SBD/January 17, 2012/Franchises

As Canadiens Flounder On The Ice, Front Office Denies Reports Of Internal Unrest

Cammalleri traded to the Flames Saturday after comments about Habs
The CBC's Elliotte Friedman last week said he noticed Geoff Molson "was no longer" Canadiens Chair, but is now team President. Friedman: "Apparently (the move) happened last June, but what people were saying was, even though that it happened last June there's a lot of infighting on the Montreal ownership group, the six or seven pieces that are there." However, Molson and Canadiens minority Owner Michael Andlauer told Friedman the reports of unrest were "total fabrication." Friedman: "The reason Geoff Molson was moved from Chairman of the Board is because he wanted to be President and you can't be both. They said, 'We are not fighting behind the scenes.'" The CBC's Mike Milbury: "Somebody should be fighting there because it's a mess. They've embarrassed themselves time and time again with this coaching thing and everything that's gone on there this year" ("HNIC," CBC, 1/14). In N.Y., Larry Brooks wrote under the header, "Canadiens A Mess In Any Language." Brooks: "At some point or another Canadiens general manger Pierre Gauthier is going to run out of scapegoats, and at some point or another ownership might cast a critical glance at the way this unusually unpopular individual within the industry is running the operation, but at the same time it hardly is accurate to cast [Flames LW] Mike Cammalleri as some sort of a victim as the organization devolves into rubble." The Canadiens traded Cammalleri mid-game Saturday after he reportedly gave a "statement that contained a variation of the word 'loser'" in reference to his former team (N.Y. POST, 1/15).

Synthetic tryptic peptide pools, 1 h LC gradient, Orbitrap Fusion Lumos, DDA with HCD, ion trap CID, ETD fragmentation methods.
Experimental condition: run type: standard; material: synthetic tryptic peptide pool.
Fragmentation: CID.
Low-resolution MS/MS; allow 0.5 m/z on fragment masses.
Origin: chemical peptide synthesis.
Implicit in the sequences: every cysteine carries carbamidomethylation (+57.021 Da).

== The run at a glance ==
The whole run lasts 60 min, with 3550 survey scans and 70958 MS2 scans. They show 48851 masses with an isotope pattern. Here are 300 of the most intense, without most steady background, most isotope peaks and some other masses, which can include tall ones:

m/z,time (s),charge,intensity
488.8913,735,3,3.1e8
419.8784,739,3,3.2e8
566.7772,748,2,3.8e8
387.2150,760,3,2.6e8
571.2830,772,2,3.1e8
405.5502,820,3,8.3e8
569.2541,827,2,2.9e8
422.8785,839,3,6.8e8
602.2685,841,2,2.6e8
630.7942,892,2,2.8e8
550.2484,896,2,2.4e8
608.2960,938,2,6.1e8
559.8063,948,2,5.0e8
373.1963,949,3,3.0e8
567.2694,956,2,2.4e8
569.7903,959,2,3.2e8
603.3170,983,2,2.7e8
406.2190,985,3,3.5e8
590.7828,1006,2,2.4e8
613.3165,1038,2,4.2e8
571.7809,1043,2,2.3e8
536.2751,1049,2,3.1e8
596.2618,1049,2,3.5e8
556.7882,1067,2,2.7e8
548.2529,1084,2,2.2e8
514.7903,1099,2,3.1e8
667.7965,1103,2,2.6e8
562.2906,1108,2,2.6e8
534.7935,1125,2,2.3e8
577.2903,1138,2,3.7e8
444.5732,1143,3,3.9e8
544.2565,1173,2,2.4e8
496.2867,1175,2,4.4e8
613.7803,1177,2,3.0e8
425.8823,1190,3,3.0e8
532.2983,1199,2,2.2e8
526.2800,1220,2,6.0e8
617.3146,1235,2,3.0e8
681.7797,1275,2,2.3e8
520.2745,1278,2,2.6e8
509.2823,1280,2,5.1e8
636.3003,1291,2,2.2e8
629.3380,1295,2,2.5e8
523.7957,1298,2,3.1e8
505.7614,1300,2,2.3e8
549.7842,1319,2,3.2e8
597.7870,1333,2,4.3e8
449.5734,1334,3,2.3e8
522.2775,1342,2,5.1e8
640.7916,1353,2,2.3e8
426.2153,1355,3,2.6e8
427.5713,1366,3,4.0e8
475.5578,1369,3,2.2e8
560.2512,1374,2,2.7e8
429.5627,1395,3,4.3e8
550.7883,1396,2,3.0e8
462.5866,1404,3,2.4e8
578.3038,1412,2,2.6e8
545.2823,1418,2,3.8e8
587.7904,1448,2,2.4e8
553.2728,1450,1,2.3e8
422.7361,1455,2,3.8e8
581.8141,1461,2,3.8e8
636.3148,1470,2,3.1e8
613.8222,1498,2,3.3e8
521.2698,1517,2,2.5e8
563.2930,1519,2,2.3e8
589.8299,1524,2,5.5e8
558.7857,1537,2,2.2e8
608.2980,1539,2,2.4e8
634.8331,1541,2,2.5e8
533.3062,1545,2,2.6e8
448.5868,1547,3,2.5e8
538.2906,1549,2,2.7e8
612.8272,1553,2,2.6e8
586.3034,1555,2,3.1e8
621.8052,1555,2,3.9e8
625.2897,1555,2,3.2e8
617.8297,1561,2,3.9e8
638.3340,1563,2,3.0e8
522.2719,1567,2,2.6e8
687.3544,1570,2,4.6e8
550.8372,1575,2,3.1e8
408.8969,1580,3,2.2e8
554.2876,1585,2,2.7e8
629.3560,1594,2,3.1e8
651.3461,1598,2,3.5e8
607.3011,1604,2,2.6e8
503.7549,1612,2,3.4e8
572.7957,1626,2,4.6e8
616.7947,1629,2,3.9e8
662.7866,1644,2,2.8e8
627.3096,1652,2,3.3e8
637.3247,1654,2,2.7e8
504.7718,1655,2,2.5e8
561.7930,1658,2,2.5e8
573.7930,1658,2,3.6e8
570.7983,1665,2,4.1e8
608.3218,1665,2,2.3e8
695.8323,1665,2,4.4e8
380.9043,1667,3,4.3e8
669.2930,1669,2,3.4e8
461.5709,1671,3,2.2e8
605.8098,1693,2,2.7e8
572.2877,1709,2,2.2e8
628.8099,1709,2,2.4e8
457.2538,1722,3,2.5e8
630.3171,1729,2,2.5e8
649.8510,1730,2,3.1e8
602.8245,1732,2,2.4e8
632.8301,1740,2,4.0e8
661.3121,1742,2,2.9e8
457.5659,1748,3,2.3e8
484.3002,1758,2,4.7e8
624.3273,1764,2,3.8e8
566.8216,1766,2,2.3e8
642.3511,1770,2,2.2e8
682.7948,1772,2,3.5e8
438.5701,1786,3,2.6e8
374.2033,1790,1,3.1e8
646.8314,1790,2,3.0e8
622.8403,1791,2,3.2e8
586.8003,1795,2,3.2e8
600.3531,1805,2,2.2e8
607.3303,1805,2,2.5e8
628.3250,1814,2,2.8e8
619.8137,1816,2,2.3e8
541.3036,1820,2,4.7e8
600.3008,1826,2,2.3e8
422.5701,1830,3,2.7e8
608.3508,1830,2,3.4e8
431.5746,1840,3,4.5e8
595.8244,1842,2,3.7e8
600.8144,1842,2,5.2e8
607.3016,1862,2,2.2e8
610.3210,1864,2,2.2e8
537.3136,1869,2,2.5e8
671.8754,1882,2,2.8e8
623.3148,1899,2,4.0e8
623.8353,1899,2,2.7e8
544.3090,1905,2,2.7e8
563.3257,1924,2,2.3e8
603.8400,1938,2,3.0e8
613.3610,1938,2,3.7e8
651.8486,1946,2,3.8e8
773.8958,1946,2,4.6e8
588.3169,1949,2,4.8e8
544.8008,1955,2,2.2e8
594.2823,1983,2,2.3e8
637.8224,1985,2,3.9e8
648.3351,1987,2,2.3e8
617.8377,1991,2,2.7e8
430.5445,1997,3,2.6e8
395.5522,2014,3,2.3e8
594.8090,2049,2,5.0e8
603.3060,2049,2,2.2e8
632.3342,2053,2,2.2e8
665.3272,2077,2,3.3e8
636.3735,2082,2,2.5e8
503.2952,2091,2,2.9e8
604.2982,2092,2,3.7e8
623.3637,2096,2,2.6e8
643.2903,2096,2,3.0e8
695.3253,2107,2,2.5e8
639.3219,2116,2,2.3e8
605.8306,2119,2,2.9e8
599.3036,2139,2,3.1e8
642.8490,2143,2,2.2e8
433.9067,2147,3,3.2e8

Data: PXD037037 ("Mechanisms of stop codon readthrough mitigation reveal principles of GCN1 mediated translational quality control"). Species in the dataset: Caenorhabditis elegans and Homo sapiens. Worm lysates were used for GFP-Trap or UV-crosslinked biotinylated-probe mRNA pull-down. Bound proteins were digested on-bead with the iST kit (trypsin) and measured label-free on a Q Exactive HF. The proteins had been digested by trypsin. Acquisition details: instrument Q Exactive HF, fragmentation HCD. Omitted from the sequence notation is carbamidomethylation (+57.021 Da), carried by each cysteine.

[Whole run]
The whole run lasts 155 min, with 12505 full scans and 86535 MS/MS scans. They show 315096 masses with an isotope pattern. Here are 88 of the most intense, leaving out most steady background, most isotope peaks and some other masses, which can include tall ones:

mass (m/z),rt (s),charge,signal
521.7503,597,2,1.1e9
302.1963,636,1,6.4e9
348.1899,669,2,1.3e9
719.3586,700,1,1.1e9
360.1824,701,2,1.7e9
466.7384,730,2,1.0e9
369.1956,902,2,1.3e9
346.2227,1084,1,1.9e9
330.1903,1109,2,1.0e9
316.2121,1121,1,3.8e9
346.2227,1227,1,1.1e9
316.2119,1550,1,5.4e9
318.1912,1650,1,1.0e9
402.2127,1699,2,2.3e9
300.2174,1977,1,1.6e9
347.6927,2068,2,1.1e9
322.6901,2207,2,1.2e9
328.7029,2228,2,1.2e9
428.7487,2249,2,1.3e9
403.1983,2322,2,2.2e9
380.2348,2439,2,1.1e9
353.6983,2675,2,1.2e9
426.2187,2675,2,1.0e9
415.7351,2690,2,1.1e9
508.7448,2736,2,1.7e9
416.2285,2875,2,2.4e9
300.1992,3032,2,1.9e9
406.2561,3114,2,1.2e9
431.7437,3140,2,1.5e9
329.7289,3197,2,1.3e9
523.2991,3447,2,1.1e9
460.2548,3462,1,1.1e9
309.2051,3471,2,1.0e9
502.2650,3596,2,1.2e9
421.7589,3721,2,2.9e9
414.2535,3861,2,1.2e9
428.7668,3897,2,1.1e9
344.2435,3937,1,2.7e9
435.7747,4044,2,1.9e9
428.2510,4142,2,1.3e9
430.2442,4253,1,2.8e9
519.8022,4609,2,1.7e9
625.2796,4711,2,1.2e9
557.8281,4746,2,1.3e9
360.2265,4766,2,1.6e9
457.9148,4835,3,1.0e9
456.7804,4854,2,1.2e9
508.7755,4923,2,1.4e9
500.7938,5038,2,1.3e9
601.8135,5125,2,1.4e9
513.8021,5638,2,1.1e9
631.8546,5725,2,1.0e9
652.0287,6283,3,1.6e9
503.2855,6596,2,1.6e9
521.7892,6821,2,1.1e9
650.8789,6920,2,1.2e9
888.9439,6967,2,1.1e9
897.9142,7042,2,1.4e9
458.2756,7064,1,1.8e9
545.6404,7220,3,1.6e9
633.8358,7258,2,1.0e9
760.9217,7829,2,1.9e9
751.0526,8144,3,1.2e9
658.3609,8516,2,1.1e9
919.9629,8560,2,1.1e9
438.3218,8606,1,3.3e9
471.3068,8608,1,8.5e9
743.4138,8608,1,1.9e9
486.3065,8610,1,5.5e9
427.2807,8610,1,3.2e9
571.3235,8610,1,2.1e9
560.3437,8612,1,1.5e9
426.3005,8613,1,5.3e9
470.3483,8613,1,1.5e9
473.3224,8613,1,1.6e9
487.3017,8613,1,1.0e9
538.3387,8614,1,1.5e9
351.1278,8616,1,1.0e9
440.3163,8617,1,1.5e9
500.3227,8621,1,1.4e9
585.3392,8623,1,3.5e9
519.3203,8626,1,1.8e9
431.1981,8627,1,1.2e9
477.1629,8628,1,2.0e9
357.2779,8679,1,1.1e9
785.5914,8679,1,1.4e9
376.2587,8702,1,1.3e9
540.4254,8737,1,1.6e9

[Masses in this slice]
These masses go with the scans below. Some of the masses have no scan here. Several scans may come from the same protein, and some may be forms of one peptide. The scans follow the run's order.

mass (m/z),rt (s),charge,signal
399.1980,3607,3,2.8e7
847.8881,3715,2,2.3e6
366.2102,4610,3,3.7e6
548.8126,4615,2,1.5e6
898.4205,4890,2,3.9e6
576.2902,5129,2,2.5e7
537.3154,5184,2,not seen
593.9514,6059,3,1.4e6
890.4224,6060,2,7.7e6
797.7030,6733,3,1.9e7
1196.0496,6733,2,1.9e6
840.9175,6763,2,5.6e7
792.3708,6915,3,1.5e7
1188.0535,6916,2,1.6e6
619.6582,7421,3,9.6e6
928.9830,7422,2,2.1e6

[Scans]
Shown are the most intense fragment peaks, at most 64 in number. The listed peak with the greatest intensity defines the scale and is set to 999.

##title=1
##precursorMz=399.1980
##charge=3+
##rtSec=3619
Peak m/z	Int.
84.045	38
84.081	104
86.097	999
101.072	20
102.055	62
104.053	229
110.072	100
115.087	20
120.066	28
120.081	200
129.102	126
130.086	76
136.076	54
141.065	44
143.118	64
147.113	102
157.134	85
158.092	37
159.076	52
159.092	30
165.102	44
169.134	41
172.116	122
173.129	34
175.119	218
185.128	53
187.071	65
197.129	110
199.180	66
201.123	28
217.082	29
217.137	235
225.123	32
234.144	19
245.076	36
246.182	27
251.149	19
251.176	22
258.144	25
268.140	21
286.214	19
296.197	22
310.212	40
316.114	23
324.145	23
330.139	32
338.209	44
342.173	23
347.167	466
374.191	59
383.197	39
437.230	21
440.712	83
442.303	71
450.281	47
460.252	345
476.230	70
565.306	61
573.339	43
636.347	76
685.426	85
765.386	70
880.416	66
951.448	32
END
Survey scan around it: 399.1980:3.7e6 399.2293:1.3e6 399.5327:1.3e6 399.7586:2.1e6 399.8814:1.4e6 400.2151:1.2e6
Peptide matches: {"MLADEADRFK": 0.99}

FALLEN ON HARD TIMES: In a special to the Montreal GAZETTE, Jack Todd writes, "Someone has to take a clear-eyed look at this team and develop a long-range plan based on the assets the Canadiens really have, not on an overly optimistic view of the talent here and in the system. Show me the long-term thinking that is going to put the once-mighty Canadiens back on a par with Philadelphia, Pittsburgh, Detroit, Chicago, Vancouver and Boston as a consistent championship threat." The Canadiens are a team "desperately in need of a long-term overhaul, a clear vision of the future, even a willingness to bottom out now in order to come back stronger than ever." Todd writes, "Instead, we have a comedy act -- and a team president, Geoff Molson, who appears reluctant to do something about it. How the once-mighty Canadiens have fallen" (Montreal GAZETTE, 1/17).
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